My opinion on this can be found here…

    The only thing I’d like to add is: the election cycle has begun – beware of false prophets. What is truth? What is a lie? What is the intent behind the actions? Are the words spoken empty and meaningless? What resides behind the mask of the actor? What does the mirror show? The power of nightmares are only as powerful as we allow them to be. Pull back the curtain and what do you see?

  4. #4 mjjp
    April 29, 2007

    If Rove is an atheist that gives atheism a bad name. We don’t want him. I am more concerned about the 150 or so lawyers employed under GONZO who all graduated from Regent University which is founded by Pat Roberston.

  5. #5 Kapitano
    April 29, 2007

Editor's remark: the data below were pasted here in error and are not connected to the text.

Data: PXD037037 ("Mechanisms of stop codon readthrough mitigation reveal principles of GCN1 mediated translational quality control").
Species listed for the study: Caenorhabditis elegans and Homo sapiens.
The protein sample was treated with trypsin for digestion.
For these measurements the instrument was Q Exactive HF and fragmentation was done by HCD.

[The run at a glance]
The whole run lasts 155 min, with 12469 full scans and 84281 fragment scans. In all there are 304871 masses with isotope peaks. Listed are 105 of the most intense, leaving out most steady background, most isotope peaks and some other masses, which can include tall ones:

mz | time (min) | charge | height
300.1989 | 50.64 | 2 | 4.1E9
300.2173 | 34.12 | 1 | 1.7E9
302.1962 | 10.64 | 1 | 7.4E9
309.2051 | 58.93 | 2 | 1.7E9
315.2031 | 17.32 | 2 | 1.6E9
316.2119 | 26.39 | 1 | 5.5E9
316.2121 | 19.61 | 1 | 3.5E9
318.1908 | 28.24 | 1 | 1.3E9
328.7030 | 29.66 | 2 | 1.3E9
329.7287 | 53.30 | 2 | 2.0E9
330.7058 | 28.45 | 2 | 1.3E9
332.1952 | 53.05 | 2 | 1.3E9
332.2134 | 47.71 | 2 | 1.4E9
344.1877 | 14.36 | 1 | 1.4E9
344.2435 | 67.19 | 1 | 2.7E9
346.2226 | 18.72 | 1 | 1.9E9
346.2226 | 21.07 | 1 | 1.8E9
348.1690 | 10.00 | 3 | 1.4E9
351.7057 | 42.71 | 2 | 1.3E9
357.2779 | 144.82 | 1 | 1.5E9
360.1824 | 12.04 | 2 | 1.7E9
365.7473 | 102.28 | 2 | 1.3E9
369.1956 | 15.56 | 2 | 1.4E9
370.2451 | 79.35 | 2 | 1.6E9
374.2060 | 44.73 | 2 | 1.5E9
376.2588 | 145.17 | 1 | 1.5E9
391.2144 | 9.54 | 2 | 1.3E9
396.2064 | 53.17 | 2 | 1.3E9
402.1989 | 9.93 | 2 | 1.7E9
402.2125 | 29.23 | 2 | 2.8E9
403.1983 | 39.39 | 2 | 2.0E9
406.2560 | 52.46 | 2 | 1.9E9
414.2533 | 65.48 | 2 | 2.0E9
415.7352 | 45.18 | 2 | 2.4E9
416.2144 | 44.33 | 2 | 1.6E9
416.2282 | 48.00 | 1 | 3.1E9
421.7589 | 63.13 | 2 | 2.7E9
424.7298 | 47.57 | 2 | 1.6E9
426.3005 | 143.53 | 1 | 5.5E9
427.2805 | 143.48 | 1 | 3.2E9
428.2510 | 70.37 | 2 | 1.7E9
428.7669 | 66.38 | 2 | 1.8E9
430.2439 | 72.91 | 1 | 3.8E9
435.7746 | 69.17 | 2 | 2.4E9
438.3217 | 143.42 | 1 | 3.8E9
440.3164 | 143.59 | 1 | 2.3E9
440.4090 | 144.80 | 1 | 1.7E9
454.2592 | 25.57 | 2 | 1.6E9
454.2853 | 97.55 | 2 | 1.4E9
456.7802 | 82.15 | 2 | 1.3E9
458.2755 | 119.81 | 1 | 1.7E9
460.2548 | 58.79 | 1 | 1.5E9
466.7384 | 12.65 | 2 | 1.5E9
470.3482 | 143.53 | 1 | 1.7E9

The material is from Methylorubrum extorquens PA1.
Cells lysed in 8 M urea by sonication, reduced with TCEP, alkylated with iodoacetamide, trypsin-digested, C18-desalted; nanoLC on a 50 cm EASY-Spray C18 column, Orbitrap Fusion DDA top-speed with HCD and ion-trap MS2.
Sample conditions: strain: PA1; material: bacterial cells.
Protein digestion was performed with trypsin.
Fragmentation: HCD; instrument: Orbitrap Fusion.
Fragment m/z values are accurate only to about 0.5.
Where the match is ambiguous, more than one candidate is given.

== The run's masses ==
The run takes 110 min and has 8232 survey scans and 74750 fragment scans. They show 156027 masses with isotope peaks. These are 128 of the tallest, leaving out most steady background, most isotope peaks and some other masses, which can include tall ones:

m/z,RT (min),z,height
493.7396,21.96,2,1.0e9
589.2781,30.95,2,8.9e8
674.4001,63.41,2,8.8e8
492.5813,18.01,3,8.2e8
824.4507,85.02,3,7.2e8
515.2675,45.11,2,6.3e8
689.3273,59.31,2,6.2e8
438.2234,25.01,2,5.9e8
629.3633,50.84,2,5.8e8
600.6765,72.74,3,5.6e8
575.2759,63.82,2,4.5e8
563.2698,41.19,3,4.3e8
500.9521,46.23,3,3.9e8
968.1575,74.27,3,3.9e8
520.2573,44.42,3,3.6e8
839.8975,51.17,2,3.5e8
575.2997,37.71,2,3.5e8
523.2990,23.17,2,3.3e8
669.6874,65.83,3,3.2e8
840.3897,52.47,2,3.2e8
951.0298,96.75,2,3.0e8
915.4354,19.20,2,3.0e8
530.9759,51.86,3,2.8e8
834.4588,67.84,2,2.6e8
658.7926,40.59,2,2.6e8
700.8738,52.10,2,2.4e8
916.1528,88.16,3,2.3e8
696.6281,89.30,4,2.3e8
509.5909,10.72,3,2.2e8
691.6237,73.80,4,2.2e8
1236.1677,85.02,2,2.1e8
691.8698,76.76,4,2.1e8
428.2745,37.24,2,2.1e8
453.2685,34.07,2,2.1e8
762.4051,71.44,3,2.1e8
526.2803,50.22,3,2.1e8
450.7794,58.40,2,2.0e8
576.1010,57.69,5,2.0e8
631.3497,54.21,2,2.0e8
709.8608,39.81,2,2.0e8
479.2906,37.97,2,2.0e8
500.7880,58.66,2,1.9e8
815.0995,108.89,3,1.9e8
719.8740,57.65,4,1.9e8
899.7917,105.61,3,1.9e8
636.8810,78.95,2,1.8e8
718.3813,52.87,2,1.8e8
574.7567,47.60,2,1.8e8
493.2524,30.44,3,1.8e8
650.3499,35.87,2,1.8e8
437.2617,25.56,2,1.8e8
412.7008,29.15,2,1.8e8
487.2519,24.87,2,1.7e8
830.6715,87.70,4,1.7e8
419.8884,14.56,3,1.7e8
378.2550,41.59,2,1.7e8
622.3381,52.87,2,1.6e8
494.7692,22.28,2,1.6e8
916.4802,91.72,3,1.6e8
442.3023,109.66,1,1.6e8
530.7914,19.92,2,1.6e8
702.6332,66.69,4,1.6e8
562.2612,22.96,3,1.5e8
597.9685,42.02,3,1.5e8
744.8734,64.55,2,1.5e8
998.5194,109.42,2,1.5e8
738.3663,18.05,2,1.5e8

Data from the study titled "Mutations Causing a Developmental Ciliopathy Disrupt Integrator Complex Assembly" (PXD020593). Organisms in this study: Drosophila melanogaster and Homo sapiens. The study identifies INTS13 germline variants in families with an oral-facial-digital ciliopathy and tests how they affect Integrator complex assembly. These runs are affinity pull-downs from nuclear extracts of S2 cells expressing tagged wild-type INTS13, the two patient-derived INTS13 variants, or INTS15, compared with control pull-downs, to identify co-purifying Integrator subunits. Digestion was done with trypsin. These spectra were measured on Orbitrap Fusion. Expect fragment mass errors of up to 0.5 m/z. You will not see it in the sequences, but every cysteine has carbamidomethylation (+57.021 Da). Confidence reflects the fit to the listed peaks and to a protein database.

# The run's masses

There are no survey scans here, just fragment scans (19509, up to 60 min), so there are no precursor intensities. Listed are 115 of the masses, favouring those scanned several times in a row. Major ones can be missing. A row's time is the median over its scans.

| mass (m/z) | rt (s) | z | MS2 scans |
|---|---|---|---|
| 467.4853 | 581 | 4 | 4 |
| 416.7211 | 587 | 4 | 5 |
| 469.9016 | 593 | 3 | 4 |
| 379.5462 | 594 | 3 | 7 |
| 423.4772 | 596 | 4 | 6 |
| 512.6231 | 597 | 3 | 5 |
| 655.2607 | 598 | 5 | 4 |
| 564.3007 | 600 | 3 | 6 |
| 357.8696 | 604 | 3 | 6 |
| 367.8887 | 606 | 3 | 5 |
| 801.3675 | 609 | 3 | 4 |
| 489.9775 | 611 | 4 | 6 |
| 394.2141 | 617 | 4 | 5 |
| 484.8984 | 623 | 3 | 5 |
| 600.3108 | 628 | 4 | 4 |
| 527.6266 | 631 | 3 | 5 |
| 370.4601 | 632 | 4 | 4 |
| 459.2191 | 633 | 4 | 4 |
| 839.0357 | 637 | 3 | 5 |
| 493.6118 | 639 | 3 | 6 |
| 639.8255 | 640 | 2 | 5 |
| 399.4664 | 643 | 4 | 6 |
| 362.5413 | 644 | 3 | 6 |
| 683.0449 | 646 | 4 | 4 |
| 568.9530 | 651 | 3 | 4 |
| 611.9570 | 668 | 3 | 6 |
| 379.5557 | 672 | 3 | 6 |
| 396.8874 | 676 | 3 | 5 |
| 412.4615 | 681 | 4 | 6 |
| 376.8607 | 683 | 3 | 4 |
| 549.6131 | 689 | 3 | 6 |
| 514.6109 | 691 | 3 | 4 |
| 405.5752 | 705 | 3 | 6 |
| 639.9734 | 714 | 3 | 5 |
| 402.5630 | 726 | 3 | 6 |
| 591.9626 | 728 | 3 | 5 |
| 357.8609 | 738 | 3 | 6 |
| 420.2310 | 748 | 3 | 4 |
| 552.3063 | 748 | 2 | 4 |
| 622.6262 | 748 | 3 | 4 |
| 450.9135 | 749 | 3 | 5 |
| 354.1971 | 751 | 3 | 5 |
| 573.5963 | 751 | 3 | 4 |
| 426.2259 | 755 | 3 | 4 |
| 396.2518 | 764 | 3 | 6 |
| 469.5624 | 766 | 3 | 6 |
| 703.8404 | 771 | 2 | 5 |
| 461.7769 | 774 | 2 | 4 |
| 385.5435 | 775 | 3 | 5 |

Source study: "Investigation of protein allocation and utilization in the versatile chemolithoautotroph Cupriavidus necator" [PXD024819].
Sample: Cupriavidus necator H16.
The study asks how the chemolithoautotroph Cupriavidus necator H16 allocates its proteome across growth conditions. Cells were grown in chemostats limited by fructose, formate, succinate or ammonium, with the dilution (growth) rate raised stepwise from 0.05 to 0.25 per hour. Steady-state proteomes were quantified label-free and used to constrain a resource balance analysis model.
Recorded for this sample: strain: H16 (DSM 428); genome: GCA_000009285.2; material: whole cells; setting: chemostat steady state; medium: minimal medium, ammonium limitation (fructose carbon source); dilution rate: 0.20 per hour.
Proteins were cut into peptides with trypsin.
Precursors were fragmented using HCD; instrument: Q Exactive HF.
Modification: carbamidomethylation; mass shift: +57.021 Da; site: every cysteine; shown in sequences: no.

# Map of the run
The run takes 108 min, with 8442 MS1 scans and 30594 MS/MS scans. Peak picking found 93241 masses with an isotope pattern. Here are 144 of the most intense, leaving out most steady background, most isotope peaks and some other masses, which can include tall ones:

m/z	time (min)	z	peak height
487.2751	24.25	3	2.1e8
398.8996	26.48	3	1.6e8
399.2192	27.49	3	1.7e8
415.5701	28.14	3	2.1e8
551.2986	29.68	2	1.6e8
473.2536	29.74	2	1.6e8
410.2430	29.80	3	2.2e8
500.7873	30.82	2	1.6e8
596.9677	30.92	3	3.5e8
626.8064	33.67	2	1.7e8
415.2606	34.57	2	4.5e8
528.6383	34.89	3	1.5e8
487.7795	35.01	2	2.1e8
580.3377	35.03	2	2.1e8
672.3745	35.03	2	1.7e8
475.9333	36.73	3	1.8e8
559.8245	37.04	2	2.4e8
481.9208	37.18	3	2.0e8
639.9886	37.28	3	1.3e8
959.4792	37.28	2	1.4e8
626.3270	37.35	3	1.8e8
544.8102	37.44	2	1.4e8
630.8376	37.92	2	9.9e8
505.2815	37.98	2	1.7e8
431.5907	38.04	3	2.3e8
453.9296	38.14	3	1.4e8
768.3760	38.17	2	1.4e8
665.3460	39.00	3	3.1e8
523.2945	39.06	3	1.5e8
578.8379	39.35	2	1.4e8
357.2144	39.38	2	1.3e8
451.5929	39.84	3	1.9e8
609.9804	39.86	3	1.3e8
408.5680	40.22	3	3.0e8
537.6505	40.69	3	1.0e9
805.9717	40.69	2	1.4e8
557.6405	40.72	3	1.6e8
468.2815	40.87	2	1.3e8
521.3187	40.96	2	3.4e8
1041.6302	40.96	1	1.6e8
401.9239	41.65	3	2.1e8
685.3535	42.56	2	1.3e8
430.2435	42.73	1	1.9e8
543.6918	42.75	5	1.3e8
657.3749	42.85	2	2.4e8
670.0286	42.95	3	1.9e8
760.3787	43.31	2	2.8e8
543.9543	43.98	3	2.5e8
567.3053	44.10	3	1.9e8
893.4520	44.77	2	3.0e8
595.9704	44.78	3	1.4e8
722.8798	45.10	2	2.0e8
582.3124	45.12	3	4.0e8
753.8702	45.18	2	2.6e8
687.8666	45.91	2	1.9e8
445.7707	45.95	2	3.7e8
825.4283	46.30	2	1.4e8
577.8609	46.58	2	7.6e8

You might have heard of a book called “Tempting Faith” by David Kuo.

    He is a christian fundamentalist of a the “nice guy, fuzzily patriotic but not really racist, reads the bible but ignores the most stupid bits” type.

    He is also one of the christians duped by the neocons with promises of an administration “based on god’s will”, and seduced with promises of political power within it. He documents how the Bush administration used christians as “useful idiots”, while being openly contemptuous of them behind closes doors, referring to them collectively as “The Nuts”.

    And he’s not the only christian to realise how easily he was hoodwinked. I think large sections of the religious right are frantically trying to disengage from the neocons, having finally realised they got nothing in return for prostituting themselves.

  6. #6 Clark Goble
    April 29, 2007

    Should it be surprising that a party made up of different interest groups needs to placate those interest groups? When, if as expected, Democrats win in 2008, don’t you think they’ll need to placate various interest groups in order to get things passed and shore up their votes?